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Nevada faces controversy with first planned execution in 11 years

Nevada faces controversy with first planned execution in 11 years

Nevada is set to execute a person on death row for the first time in 11 years. And it plans to use controversial drugs to do it.

Scott Raymond Dozier, 46, murdered and dismembered two people, one in Las Vegas and one in Phoenix. He was sentenced to death in 2007. Dozier recently told the court to drop all appeals and move ahead with the execution. He's not deterred by the controversial drugs that are set to end his life.

"If they tell me, listen, there's a good chance it's going to be a real miserable experience for you for the two hours before you actually expire, I'm still going to do it," Dozier said at an August 17 court date.

Dozier is scheduled to be executed on November 14, 2017 at 8 p.m. at the new death chamber inside the Ely State Prison.

Documents show that at the end of May, the Department of Corrections ordered three drugs for the execution: Cisatracurium to cause paralysis, Diazepam to cause unconsciousness and the opioid Fentanyl, with is a strong painkiller. The cost for all three drugs was nearly $800.

"We're looking at whether or not they're violating any kind of state and federal laws," said Holly Welborn the Nevada American Civil Liberties Union Policy Director.

The Nevada ACLU is concerned that the lethal combination has never been used anywhere in the country for an execution. The ACLU said Dozier will be a legal guinea pig for future executions.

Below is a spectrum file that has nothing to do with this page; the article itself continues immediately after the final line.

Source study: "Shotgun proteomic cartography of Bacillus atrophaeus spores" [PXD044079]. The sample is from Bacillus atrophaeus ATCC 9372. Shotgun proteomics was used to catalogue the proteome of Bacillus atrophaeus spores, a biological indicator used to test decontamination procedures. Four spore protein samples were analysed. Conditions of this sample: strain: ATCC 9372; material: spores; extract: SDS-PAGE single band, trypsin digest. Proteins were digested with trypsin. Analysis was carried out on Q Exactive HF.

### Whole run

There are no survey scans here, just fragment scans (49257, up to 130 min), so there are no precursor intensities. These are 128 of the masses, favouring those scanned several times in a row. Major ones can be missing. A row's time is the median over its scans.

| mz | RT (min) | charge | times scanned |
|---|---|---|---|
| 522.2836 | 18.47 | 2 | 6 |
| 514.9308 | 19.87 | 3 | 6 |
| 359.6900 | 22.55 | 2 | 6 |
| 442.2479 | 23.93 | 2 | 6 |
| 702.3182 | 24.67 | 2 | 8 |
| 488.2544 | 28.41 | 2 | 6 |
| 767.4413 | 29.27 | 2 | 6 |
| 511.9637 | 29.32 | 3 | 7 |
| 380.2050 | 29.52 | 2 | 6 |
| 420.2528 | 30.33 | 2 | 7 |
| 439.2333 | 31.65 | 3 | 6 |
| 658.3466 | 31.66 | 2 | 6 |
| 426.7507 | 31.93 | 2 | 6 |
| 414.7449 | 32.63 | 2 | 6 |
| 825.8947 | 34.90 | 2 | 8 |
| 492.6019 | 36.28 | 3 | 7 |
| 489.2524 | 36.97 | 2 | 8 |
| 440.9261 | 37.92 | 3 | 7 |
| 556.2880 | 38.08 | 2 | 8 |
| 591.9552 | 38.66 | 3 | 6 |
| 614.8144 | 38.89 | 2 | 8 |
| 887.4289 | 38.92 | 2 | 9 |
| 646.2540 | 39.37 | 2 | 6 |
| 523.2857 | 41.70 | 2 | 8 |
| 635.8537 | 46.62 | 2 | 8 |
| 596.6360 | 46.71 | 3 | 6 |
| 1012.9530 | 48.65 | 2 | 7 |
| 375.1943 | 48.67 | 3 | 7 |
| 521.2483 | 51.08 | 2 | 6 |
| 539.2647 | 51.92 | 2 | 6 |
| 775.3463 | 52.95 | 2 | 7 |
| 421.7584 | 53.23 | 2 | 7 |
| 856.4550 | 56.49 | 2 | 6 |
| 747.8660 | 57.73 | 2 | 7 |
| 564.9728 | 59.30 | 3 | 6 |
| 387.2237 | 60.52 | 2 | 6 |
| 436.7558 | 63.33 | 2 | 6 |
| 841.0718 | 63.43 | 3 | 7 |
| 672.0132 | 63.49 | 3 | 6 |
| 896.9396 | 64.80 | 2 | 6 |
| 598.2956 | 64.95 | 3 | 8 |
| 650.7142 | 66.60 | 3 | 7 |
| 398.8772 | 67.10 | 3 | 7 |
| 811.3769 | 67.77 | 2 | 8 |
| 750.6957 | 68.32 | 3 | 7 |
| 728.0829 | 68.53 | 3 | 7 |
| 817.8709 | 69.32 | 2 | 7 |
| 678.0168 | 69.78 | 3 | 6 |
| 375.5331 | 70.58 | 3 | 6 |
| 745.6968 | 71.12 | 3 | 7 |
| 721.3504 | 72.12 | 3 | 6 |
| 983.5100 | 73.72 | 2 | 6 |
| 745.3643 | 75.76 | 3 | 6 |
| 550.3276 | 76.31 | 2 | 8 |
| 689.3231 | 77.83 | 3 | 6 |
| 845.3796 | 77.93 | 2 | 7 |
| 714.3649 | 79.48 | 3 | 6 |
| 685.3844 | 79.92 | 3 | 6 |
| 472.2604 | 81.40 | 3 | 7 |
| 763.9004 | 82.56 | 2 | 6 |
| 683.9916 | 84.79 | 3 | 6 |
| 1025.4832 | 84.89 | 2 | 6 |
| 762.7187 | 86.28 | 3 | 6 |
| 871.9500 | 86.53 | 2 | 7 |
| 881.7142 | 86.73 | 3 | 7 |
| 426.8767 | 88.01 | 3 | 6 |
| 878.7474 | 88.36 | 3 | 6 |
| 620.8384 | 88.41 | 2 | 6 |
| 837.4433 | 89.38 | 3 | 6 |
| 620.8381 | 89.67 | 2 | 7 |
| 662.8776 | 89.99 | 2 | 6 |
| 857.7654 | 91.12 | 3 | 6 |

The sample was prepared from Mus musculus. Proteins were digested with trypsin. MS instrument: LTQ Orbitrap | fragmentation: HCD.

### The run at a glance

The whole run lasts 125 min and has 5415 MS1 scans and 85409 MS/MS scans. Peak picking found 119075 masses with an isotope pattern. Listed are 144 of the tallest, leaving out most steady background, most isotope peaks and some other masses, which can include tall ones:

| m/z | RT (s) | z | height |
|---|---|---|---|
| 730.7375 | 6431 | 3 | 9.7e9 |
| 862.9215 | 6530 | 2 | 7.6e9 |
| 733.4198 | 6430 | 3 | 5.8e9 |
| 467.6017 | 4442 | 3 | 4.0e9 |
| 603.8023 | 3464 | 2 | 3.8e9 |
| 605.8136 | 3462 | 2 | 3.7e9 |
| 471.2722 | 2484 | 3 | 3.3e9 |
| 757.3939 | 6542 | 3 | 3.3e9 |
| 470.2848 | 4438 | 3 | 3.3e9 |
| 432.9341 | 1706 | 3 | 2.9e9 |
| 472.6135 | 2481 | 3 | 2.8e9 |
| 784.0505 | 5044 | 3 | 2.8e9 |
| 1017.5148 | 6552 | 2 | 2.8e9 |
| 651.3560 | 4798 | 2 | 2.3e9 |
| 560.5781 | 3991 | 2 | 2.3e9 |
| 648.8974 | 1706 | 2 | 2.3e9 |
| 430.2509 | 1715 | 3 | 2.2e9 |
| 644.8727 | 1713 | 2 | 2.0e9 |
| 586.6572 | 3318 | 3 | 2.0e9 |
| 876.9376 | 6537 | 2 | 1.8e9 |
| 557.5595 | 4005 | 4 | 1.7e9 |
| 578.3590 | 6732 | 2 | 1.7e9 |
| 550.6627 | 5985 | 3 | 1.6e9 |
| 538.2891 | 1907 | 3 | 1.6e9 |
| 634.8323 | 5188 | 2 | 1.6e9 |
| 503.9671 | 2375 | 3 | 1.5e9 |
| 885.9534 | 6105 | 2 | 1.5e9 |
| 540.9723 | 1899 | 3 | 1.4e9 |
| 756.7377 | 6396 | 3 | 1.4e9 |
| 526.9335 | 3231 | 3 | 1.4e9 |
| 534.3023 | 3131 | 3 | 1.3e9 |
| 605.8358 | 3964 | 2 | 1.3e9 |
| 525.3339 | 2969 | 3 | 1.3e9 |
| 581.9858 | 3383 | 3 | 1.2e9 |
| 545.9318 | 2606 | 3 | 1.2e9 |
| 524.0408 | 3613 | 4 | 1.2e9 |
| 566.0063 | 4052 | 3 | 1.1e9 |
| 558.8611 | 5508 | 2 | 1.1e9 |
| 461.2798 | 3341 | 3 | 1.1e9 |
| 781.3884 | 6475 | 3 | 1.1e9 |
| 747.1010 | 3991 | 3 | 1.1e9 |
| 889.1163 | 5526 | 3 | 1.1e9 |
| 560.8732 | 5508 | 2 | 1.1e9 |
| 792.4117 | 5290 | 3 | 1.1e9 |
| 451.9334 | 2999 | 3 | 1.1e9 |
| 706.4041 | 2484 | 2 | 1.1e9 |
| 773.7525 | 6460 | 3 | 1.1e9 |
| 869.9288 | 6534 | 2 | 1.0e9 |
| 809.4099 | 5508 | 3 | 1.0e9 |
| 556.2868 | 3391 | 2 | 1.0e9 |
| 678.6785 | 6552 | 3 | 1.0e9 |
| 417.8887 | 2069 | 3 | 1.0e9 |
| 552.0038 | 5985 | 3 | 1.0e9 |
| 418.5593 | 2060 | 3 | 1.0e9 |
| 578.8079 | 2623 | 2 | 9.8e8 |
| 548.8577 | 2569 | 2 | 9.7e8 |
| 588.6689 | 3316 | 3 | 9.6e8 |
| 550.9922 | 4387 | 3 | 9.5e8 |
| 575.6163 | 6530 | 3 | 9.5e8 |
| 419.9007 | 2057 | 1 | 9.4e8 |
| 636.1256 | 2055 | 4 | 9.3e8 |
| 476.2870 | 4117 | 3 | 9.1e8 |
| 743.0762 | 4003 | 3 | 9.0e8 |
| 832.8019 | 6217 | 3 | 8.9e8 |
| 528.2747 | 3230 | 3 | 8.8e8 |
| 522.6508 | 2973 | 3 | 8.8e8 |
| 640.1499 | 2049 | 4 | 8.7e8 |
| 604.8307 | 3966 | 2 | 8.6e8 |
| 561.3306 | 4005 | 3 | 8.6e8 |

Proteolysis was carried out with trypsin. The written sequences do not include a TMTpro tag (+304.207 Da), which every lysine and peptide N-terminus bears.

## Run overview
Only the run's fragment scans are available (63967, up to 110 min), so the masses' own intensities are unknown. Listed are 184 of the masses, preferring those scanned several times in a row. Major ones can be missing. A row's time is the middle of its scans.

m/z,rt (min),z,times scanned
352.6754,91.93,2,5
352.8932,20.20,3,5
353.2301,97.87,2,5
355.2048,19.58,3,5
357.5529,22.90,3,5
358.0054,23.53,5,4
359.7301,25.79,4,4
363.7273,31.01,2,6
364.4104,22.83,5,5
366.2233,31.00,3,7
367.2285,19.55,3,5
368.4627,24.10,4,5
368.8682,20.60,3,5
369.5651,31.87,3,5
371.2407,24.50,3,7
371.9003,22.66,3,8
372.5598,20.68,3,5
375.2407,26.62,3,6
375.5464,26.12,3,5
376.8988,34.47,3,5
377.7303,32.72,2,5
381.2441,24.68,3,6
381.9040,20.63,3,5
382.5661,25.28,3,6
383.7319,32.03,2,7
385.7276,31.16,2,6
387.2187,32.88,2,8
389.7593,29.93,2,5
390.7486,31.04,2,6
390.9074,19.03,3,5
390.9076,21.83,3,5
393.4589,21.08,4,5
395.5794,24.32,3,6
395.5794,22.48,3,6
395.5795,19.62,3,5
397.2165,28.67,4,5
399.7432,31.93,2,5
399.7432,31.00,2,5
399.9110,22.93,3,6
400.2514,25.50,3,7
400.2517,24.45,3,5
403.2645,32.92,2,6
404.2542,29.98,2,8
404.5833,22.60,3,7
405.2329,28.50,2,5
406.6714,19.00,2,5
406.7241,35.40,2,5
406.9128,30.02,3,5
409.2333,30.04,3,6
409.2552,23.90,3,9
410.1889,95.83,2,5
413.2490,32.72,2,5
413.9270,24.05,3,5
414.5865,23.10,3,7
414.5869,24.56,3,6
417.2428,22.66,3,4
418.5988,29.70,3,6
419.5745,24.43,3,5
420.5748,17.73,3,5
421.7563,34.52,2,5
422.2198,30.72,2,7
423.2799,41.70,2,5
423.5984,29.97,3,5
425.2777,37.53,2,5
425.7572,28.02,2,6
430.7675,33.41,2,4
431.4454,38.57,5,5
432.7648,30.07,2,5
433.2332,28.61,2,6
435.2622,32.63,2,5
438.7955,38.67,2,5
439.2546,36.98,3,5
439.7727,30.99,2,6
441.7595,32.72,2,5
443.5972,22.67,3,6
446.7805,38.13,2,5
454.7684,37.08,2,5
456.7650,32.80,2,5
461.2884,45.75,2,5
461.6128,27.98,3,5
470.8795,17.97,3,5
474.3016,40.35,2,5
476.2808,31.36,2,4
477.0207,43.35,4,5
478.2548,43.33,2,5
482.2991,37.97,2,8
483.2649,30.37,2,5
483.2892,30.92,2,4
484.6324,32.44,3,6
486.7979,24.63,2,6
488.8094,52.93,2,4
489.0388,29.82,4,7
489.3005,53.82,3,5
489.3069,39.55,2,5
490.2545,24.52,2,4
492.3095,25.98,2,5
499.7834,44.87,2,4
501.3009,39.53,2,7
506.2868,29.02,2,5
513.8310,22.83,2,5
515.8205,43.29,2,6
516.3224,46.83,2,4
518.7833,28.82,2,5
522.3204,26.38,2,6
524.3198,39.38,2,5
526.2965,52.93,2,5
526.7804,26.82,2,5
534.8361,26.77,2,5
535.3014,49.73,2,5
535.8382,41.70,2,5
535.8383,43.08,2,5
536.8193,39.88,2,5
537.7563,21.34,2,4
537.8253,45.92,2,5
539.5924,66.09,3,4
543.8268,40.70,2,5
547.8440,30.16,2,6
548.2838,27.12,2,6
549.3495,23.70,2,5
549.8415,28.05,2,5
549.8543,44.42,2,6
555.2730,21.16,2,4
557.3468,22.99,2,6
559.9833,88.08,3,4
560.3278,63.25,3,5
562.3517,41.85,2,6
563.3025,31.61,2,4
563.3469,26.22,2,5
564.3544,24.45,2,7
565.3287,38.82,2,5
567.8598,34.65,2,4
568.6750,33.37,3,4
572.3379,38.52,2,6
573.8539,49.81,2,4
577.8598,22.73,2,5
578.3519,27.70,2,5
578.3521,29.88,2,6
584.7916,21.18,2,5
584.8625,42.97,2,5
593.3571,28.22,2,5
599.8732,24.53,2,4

"Paralytics have been known to cause suffocation and to lead to conscious sort of pain and torture if they're not used correctly," Welborn said.

Welborn said the Department of Corrections has not been transparent about the execution.

"If the state of Nevada is going to institute a new execution protocol, it needs to be a transparent process. It's going to affect more than just Mr. Dozier. It's going to affect all individuals that are on death row currently," she said. "We're looking at whether or not they're violating any kind of state and federal laws, and we're not going to know that until they release this protocol in its entirety."

Brooke Keast said nobody from the department would do an on-camera interview, citing pending litigation.

The ACLU does not have an appeal currently in the courts, but it is looking at all legal options to stop the execution.

"We have to make sure that any kind of drugs that are being used do not cause pain and torture, that's what the constitution requires," Welborn said.

A hearing is scheduled for September 11, when the Nevada Attorney General is expected to turn over paperwork explaining the execution protocol. But they don't want it made public, saying it's a security issue for the prison.

There are currently 82 inmates on death row in Nevada.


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